While building information modelling (BIM) has been extensively applied to the design and construction stages, there has been only limited use of BIM for demolition or reconstruction phase in minimizing and managing demolition waste. This paper proposes the use of combined BIM and 3D point cloud technology for collecting and documenting of building material information and formulating strategies of deconstruction waste management. The purpose is to develop a methodology for improving accuracy of building material information, including information of reusability and recyclability; and reduce the cost of energy and environmental impacts. A building deconstruction project in Sydney was adopted in this paper and found an estimated total of AUD$1.5 million landfill levy can be saved based on the proposed methodology.
Keywords: BIM; 3D Point cloud; Building deconstruction; Sustainability; Waste management
With the rapid development of infrastructure in many countries over the last two decades, the environmental impacts of construction and demolition (C&D) activities has drawn much attention from both academic and industry. Effective C&D waste management and practices have been requested to alleviate waste generation problem with the growing awareness of environmental sustainability [1,2]. Despite these escalating concerns, the issue of alleviating C&D waste on site is still largely unresolved. For one reason, the economic performance of construction projects is still considered the foremost driver when it comes to the C&D waste management, and the environmental performance of a development project is still considered a lower priority [3,4]. The shortage of efficient C&D waste quantification tool, poor design and construction management are considered the culprits of C&D wastage problem on-site .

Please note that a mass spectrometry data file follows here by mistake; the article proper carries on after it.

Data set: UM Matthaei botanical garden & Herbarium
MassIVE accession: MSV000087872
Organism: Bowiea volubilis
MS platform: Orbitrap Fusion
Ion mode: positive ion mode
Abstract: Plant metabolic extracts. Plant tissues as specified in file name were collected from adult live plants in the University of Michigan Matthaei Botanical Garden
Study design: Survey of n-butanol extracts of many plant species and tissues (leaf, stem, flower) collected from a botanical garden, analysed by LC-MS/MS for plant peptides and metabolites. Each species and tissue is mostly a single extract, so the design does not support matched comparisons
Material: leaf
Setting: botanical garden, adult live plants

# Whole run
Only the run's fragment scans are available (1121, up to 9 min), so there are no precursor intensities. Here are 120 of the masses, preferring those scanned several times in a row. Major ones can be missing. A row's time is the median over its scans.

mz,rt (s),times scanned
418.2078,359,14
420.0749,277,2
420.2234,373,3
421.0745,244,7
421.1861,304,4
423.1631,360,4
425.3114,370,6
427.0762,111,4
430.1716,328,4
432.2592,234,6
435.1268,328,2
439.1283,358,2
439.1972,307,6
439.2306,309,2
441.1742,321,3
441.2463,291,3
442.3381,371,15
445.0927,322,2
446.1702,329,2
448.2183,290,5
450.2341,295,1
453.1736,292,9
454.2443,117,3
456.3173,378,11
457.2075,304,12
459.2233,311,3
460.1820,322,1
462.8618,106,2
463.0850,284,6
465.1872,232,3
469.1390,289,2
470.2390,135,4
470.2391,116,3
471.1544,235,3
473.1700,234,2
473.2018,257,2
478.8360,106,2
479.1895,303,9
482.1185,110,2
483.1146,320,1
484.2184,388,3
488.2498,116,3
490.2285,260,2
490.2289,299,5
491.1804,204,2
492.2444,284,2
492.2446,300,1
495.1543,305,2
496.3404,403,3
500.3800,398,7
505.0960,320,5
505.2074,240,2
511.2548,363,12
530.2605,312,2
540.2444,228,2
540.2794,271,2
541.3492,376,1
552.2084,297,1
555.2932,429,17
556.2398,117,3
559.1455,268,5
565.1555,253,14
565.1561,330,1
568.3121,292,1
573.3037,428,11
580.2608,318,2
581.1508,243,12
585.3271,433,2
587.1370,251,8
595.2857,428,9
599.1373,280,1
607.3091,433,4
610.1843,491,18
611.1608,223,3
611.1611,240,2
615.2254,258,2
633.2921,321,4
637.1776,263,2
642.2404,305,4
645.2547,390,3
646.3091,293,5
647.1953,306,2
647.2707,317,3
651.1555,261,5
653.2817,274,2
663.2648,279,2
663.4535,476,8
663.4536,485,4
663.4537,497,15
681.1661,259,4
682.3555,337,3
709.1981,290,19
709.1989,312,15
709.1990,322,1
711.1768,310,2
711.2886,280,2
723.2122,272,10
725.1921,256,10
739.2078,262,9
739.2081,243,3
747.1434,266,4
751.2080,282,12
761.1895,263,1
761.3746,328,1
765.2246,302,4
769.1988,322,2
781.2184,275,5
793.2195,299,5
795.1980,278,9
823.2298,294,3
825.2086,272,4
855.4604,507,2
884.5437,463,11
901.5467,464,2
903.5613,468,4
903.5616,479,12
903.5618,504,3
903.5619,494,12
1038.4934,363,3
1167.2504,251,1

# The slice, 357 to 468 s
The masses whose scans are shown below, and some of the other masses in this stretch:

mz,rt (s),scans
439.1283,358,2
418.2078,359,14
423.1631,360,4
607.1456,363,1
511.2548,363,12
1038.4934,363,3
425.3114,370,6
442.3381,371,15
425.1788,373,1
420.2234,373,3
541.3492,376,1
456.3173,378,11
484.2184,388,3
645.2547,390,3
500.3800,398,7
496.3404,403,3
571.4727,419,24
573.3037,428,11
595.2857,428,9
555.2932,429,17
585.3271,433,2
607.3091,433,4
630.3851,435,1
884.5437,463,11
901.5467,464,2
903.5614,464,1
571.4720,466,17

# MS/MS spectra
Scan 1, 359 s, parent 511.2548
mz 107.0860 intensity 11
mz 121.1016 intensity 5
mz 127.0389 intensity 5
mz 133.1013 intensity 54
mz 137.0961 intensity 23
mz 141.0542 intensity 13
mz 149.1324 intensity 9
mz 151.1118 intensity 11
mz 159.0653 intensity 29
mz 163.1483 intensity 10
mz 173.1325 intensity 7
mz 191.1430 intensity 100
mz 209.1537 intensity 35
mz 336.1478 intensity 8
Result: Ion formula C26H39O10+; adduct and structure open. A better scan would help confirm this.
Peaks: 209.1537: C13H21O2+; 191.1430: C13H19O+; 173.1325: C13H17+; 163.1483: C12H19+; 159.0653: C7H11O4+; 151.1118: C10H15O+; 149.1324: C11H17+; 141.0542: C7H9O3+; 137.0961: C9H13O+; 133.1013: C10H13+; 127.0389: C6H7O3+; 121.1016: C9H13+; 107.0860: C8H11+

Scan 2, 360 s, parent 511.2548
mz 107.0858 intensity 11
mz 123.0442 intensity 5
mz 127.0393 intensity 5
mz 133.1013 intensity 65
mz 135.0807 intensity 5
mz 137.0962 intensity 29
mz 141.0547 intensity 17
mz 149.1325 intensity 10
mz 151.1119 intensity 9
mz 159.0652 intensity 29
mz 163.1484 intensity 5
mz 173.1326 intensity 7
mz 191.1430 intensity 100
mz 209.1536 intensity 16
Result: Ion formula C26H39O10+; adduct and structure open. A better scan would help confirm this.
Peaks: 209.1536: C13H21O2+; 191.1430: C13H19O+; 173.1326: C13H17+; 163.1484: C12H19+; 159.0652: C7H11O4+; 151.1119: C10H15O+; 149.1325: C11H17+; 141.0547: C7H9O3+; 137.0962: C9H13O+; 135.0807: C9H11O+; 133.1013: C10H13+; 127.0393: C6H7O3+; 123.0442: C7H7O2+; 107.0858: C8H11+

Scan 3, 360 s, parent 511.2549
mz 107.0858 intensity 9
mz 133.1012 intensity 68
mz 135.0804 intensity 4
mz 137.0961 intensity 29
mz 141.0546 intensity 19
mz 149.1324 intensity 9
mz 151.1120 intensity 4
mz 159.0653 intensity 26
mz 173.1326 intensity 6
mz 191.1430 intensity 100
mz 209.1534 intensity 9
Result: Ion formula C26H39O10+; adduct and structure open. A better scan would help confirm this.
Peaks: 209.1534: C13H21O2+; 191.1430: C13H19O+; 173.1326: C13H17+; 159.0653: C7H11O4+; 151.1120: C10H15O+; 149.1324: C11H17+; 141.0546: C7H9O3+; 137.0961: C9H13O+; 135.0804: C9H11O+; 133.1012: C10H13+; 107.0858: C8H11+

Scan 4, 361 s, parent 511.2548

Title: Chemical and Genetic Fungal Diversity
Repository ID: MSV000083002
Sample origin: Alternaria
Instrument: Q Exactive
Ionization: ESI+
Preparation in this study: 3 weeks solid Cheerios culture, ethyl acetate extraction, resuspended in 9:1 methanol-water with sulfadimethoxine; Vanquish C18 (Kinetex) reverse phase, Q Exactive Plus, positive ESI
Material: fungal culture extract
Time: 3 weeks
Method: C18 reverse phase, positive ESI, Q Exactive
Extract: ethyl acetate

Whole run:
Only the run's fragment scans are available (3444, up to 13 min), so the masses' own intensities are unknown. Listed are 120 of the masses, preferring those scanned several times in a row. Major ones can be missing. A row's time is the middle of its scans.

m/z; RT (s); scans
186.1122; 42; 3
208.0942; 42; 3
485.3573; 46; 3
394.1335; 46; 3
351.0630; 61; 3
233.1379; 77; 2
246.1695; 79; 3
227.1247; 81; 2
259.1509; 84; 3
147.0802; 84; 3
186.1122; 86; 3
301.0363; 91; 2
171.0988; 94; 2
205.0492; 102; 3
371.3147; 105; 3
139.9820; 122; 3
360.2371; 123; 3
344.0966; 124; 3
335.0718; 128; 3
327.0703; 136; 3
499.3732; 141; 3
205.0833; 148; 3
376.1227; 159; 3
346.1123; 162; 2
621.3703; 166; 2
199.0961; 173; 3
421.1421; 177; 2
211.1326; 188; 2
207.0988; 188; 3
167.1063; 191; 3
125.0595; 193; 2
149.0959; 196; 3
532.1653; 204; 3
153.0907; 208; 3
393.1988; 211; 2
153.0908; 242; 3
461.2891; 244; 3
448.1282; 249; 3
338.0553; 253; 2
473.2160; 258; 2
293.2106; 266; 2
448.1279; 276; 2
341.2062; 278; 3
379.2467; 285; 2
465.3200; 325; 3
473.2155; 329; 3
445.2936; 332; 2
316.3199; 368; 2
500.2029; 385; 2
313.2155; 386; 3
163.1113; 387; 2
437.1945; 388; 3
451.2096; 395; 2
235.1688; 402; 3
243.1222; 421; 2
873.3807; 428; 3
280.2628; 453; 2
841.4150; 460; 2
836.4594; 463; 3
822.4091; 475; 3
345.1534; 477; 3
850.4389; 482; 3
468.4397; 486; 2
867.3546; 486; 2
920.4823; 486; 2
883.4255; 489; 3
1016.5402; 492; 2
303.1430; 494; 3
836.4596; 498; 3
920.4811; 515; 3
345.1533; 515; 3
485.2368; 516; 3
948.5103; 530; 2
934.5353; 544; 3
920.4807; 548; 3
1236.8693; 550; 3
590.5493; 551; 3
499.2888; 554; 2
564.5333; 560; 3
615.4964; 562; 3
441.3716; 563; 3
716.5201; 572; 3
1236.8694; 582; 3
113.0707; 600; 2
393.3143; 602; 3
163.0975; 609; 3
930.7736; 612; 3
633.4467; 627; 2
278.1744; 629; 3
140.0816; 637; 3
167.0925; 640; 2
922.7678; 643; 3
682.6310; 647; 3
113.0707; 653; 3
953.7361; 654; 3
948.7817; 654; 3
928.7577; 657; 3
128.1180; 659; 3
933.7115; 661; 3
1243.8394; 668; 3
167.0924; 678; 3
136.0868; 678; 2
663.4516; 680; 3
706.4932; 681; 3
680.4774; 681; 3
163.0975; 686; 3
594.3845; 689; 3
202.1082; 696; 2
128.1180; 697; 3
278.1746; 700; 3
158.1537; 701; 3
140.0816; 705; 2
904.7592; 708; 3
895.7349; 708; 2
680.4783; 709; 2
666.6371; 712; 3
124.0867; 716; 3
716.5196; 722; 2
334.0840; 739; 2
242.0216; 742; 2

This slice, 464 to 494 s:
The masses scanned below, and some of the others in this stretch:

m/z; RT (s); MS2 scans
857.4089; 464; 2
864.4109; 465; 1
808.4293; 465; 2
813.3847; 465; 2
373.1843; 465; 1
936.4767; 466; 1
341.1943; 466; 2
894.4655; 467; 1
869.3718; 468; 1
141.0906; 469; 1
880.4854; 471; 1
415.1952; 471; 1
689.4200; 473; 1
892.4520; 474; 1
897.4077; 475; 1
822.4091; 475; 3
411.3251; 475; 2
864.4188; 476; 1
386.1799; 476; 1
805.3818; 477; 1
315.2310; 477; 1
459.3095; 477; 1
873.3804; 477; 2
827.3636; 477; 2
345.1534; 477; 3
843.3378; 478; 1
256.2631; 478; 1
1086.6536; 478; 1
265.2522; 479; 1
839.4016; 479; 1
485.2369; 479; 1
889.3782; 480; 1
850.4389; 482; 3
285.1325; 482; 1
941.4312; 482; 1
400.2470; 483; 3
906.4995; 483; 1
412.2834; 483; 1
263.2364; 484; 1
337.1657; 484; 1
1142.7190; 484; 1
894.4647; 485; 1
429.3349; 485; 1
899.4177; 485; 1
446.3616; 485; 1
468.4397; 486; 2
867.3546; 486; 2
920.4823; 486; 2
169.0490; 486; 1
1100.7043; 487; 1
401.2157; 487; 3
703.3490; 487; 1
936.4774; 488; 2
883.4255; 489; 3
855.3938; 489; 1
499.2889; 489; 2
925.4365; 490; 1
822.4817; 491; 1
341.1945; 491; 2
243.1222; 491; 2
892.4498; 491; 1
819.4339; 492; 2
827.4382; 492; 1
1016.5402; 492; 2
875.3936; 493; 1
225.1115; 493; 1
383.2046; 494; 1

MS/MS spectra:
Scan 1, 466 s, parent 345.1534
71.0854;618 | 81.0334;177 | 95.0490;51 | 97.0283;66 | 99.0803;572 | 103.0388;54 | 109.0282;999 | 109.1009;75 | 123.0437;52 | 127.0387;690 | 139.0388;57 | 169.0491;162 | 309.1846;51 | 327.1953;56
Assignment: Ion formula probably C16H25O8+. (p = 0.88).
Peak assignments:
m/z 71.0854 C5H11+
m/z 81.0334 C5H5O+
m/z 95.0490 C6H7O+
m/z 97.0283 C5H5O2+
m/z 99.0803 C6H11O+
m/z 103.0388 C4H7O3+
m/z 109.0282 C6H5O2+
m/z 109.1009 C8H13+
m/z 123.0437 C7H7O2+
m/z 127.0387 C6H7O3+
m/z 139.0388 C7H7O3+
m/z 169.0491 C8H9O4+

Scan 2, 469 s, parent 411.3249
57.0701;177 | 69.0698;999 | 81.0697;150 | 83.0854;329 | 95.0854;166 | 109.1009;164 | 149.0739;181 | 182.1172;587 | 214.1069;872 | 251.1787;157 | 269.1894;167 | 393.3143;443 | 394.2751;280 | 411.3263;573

While building information modeling (BIM) has been extensively applied to the design and construction stages, there has been only limited use of BIM for demolition or reconstruction phase in minimizing and managing demolition waste. In the last few years, an increasing number of studies have been conducted by academics. For example, Cheng & Ma [6,7] used the BIM system to combine information for detailed waste estimation and planning which can be used to predict the number of truck delivery journeys and the amounts of statutory waste disposal
charges. Hamidi et al.  demonstrated the application of a combined cost-benefit analysis and BIM tool for managing the demolition waste of a wooden framed residential building. Won et al.  developed a construction waste estimation system with the use of BIM-based design validation process to predict the amount of waste which might be generated due to design errors in the construction project. Won & Cheng  proposed a time- based framework adopting BIM to quantify on-site waste by incorporating material information extracted from BIM models, project schedule, and waste factors for building materials developed by Chen et al. .